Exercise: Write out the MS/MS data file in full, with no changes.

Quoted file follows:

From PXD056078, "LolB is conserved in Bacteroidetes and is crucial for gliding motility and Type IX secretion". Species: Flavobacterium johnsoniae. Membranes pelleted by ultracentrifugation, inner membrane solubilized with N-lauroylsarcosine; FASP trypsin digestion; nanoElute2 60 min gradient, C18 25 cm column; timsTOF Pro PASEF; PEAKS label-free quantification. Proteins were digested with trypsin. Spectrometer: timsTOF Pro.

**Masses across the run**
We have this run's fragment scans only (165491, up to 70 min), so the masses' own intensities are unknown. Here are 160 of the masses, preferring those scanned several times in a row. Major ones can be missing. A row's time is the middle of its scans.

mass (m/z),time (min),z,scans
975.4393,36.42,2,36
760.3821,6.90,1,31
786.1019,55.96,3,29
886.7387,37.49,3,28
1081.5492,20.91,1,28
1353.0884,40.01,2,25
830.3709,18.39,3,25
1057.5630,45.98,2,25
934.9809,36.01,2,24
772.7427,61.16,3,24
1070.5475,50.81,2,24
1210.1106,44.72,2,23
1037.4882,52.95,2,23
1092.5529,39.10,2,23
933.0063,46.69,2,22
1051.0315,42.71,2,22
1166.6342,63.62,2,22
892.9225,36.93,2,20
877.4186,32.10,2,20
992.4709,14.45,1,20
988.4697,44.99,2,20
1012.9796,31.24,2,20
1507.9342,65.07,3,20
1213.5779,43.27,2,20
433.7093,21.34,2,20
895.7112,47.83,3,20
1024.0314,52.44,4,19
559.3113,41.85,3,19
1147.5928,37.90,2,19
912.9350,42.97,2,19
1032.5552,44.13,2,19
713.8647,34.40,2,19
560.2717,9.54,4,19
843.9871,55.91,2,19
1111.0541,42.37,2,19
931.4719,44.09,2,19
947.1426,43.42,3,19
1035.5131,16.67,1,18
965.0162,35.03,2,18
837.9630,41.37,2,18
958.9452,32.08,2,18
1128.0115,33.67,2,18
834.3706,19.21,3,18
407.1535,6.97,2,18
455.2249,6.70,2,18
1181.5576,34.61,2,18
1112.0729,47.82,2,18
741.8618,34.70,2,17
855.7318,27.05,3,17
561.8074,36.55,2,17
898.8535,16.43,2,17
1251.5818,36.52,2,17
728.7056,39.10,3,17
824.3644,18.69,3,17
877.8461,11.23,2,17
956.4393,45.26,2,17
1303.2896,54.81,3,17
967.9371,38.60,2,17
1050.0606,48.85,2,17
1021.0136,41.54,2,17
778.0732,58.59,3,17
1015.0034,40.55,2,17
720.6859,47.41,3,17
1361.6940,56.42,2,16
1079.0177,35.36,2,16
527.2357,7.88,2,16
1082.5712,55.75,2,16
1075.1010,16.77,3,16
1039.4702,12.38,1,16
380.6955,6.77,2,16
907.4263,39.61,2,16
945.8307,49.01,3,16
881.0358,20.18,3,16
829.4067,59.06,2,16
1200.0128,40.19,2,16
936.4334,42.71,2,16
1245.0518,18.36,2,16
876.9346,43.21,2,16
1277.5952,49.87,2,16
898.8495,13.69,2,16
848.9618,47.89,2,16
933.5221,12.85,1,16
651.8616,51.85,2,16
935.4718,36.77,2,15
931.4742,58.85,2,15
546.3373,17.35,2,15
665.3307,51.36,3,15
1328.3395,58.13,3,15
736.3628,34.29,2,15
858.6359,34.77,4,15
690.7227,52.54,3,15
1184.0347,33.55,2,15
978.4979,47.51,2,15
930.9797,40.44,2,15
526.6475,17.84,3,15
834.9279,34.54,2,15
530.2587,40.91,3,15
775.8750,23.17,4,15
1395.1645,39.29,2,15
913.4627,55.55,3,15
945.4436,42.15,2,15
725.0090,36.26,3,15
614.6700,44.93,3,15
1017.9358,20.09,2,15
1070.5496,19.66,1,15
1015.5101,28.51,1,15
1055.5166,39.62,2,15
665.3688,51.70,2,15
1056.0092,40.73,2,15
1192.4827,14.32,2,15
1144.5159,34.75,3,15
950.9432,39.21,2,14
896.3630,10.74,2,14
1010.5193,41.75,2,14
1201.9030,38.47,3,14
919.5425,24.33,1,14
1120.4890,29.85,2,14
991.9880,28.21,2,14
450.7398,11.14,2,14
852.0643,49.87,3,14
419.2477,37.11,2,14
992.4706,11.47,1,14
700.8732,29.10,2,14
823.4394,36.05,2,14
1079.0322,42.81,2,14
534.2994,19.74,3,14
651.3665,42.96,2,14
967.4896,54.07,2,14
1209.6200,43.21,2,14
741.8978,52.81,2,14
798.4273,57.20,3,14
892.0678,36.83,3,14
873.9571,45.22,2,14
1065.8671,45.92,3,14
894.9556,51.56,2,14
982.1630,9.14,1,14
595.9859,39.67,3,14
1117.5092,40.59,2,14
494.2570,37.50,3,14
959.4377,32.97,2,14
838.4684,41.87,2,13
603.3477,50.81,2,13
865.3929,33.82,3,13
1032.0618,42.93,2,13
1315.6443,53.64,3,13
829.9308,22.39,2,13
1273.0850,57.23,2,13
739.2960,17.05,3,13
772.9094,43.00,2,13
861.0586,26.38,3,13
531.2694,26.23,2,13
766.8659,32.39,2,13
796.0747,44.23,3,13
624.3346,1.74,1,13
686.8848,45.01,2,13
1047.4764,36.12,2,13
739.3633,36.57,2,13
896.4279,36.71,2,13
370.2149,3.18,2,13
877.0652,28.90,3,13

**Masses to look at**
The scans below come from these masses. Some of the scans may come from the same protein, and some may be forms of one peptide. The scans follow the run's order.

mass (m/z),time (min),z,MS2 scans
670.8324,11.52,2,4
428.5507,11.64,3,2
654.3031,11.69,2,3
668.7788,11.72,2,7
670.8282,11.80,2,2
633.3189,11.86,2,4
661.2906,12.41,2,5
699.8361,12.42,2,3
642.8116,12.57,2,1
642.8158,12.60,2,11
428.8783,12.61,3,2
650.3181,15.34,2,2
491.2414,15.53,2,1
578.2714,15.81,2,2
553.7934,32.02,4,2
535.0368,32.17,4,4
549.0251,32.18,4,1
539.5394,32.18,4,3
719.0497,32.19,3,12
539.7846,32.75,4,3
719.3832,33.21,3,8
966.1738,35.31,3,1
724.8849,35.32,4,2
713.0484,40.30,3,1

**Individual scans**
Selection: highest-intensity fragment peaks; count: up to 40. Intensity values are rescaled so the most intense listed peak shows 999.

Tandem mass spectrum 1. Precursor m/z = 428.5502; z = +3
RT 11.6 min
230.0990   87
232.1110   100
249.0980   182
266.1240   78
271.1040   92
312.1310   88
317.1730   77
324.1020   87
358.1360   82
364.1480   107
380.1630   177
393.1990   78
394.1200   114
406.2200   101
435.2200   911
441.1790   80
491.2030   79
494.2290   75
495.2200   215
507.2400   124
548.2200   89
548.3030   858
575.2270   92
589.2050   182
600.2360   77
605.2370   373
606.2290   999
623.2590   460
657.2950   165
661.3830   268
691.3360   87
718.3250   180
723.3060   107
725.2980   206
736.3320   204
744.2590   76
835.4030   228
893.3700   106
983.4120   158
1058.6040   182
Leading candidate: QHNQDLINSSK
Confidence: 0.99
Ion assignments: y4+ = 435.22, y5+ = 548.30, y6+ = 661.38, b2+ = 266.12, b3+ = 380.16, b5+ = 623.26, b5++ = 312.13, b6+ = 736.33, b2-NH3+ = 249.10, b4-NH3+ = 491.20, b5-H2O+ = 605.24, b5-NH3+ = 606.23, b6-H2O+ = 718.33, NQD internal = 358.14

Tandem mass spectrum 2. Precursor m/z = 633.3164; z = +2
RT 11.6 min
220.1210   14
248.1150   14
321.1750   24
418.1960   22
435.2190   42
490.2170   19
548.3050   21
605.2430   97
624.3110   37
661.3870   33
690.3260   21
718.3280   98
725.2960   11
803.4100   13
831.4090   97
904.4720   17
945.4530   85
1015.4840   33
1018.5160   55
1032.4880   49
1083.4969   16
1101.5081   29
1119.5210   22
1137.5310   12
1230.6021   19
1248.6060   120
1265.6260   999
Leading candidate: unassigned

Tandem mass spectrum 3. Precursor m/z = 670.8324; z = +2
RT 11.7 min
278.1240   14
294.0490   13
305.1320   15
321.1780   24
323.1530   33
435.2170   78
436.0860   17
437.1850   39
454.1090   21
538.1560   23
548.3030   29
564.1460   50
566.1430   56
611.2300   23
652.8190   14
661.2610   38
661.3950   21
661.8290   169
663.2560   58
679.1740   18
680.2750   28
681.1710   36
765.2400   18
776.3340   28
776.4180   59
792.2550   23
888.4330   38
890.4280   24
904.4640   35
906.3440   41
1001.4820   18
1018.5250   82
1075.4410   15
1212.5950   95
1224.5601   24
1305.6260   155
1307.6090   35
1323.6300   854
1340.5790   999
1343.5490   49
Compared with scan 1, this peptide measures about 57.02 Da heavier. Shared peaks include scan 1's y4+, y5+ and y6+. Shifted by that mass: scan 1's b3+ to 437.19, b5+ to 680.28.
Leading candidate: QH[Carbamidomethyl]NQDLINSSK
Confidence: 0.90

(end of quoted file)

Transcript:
From PXD056078, "LolB is conserved in Bacteroidetes and is crucial for gliding motility and Type IX secretion". Species: Flavobacterium johnsoniae. Membranes pelleted by ultracentrifugation, inner membrane solubilized with N-lauroylsarcosine; FASP trypsin digestion; nanoElute2 60 min gradient, C18 25 cm column; timsTOF Pro PASEF; PEAKS label-free quantification. Proteins were digested with trypsin. Spectrometer: timsTOF Pro.

**Masses across the run**
We have this run's fragment scans only (165491, up to 70 min), so the masses' own intensities are unknown. Here are 160 of the masses, preferring those scanned several times in a row. Major ones can be missing. A row's time is the middle of its scans.

mass (m/z),time (min),z,scans
975.4393,36.42,2,36
760.3821,6.90,1,31
786.1019,55.96,3,29
886.7387,37.49,3,28
1081.5492,20.91,1,28
1353.0884,40.01,2,25
830.3709,18.39,3,25
1057.5630,45.98,2,25
934.9809,36.01,2,24
772.7427,61.16,3,24
1070.5475,50.81,2,24
1210.1106,44.72,2,23
1037.4882,52.95,2,23
1092.5529,39.10,2,23
933.0063,46.69,2,22
1051.0315,42.71,2,22
1166.6342,63.62,2,22
892.9225,36.93,2,20
877.4186,32.10,2,20
992.4709,14.45,1,20
988.4697,44.99,2,20
1012.9796,31.24,2,20
1507.9342,65.07,3,20
1213.5779,43.27,2,20
433.7093,21.34,2,20
895.7112,47.83,3,20
1024.0314,52.44,4,19
559.3113,41.85,3,19
1147.5928,37.90,2,19
912.9350,42.97,2,19
1032.5552,44.13,2,19
713.8647,34.40,2,19
560.2717,9.54,4,19
843.9871,55.91,2,19
1111.0541,42.37,2,19
931.4719,44.09,2,19
947.1426,43.42,3,19
1035.5131,16.67,1,18
965.0162,35.03,2,18
837.9630,41.37,2,18
958.9452,32.08,2,18
1128.0115,33.67,2,18
834.3706,19.21,3,18
407.1535,6.97,2,18
455.2249,6.70,2,18
1181.5576,34.61,2,18
1112.0729,47.82,2,18
741.8618,34.70,2,17
855.7318,27.05,3,17
561.8074,36.55,2,17
898.8535,16.43,2,17
1251.5818,36.52,2,17
728.7056,39.10,3,17
824.3644,18.69,3,17
877.8461,11.23,2,17
956.4393,45.26,2,17
1303.2896,54.81,3,17
967.9371,38.60,2,17
1050.0606,48.85,2,17
1021.0136,41.54,2,17
778.0732,58.59,3,17
1015.0034,40.55,2,17
720.6859,47.41,3,17
1361.6940,56.42,2,16
1079.0177,35.36,2,16
527.2357,7.88,2,16
1082.5712,55.75,2,16
1075.1010,16.77,3,16
1039.4702,12.38,1,16
380.6955,6.77,2,16
907.4263,39.61,2,16
945.8307,49.01,3,16
881.0358,20.18,3,16
829.4067,59.06,2,16
1200.0128,40.19,2,16
936.4334,42.71,2,16
1245.0518,18.36,2,16
876.9346,43.21,2,16
1277.5952,49.87,2,16
898.8495,13.69,2,16
848.9618,47.89,2,16
933.5221,12.85,1,16
651.8616,51.85,2,16
935.4718,36.77,2,15
931.4742,58.85,2,15
546.3373,17.35,2,15
665.3307,51.36,3,15
1328.3395,58.13,3,15
736.3628,34.29,2,15
858.6359,34.77,4,15
690.7227,52.54,3,15
1184.0347,33.55,2,15
978.4979,47.51,2,15
930.9797,40.44,2,15
526.6475,17.84,3,15
834.9279,34.54,2,15
530.2587,40.91,3,15
775.8750,23.17,4,15
1395.1645,39.29,2,15
913.4627,55.55,3,15
945.4436,42.15,2,15
725.0090,36.26,3,15
614.6700,44.93,3,15
1017.9358,20.09,2,15
1070.5496,19.66,1,15
1015.5101,28.51,1,15
1055.5166,39.62,2,15
665.3688,51.70,2,15
1056.0092,40.73,2,15
1192.4827,14.32,2,15
1144.5159,34.75,3,15
950.9432,39.21,2,14
896.3630,10.74,2,14
1010.5193,41.75,2,14
1201.9030,38.47,3,14
919.5425,24.33,1,14
1120.4890,29.85,2,14
991.9880,28.21,2,14
450.7398,11.14,2,14
852.0643,49.87,3,14
419.2477,37.11,2,14
992.4706,11.47,1,14
700.8732,29.10,2,14
823.4394,36.05,2,14
1079.0322,42.81,2,14
534.2994,19.74,3,14
651.3665,42.96,2,14
967.4896,54.07,2,14
1209.6200,43.21,2,14
741.8978,52.81,2,14
798.4273,57.20,3,14
892.0678,36.83,3,14
873.9571,45.22,2,14
1065.8671,45.92,3,14
894.9556,51.56,2,14
982.1630,9.14,1,14
595.9859,39.67,3,14
1117.5092,40.59,2,14
494.2570,37.50,3,14
959.4377,32.97,2,14
838.4684,41.87,2,13
603.3477,50.81,2,13
865.3929,33.82,3,13
1032.0618,42.93,2,13
1315.6443,53.64,3,13
829.9308,22.39,2,13
1273.0850,57.23,2,13
739.2960,17.05,3,13
772.9094,43.00,2,13
861.0586,26.38,3,13
531.2694,26.23,2,13
766.8659,32.39,2,13
796.0747,44.23,3,13
624.3346,1.74,1,13
686.8848,45.01,2,13
1047.4764,36.12,2,13
739.3633,36.57,2,13
896.4279,36.71,2,13
370.2149,3.18,2,13
877.0652,28.90,3,13

**Masses to look at**
The scans below come from these masses. Some of the scans may come from the same protein, and some may be forms of one peptide. The scans follow the run's order.

mass (m/z),time (min),z,MS2 scans
670.8324,11.52,2,4
428.5507,11.64,3,2
654.3031,11.69,2,3
668.7788,11.72,2,7
670.8282,11.80,2,2
633.3189,11.86,2,4
661.2906,12.41,2,5
699.8361,12.42,2,3
642.8116,12.57,2,1
642.8158,12.60,2,11
428.8783,12.61,3,2
650.3181,15.34,2,2
491.2414,15.53,2,1
578.2714,15.81,2,2
553.7934,32.02,4,2
535.0368,32.17,4,4
549.0251,32.18,4,1
539.5394,32.18,4,3
719.0497,32.19,3,12
539.7846,32.75,4,3
719.3832,33.21,3,8
966.1738,35.31,3,1
724.8849,35.32,4,2
713.0484,40.30,3,1

**Individual scans**
Selection: highest-intensity fragment peaks; count: up to 40. Intensity values are rescaled so the most intense listed peak shows 999.

Tandem mass spectrum 1. Precursor m/z = 428.5502; z = +3
RT 11.6 min
230.0990   87
232.1110   100
249.0980   182
266.1240   78
271.1040   92
312.1310   88
317.1730   77
324.1020   87
358.1360   82
364.1480   107
380.1630   177
393.1990   78
394.1200   114
406.2200   101
435.2200   911
441.1790   80
491.2030   79
494.2290   75
495.2200   215
507.2400   124
548.2200   89
548.3030   858
575.2270   92
589.2050   182
600.2360   77
605.2370   373
606.2290   999
623.2590   460
657.2950   165
661.3830   268
691.3360   87
718.3250   180
723.3060   107
725.2980   206
736.3320   204
744.2590   76
835.4030   228
893.3700   106
983.4120   158
1058.6040   182
Leading candidate: QHNQDLINSSK
Confidence: 0.99
Ion assignments: y4+ = 435.22, y5+ = 548.30, y6+ = 661.38, b2+ = 266.12, b3+ = 380.16, b5+ = 623.26, b5++ = 312.13, b6+ = 736.33, b2-NH3+ = 249.10, b4-NH3+ = 491.20, b5-H2O+ = 605.24, b5-NH3+ = 606.23, b6-H2O+ = 718.33, NQD internal = 358.14

Tandem mass spectrum 2. Precursor m/z = 633.3164; z = +2
RT 11.6 min
220.1210   14
248.1150   14
321.1750   24
418.1960   22
435.2190   42
490.2170   19
548.3050   21
605.2430   97
624.3110   37
661.3870   33
690.3260   21
718.3280   98
725.2960   11
803.4100   13
831.4090   97
904.4720   17
945.4530   85
1015.4840   33
1018.5160   55
1032.4880   49
1083.4969   16
1101.5081   29
1119.5210   22
1137.5310   12
1230.6021   19
1248.6060   120
1265.6260   999
Leading candidate: unassigned

Tandem mass spectrum 3. Precursor m/z = 670.8324; z = +2
RT 11.7 min
278.1240   14
294.0490   13
305.1320   15
321.1780   24
323.1530   33
435.2170   78
436.0860   17
437.1850   39
454.1090   21
538.1560   23
548.3030   29
564.1460   50
566.1430   56
611.2300   23
652.8190   14
661.2610   38
661.3950   21
661.8290   169
663.2560   58
679.1740   18
680.2750   28
681.1710   36
765.2400   18
776.3340   28
776.4180   59
792.2550   23
888.4330   38
890.4280   24
904.4640   35
906.3440   41
1001.4820   18
1018.5250   82
1075.4410   15
1212.5950   95
1224.5601   24
1305.6260   155
1307.6090   35
1323.6300   854
1340.5790   999
1343.5490   49
Compared with scan 1, this peptide measures about 57.02 Da heavier. Shared peaks include scan 1's y4+, y5+ and y6+. Shifted by that mass: scan 1's b3+ to 437.19, b5+ to 680.28.
Leading candidate: QH[Carbamidomethyl]NQDLINSSK
Confidence: 0.90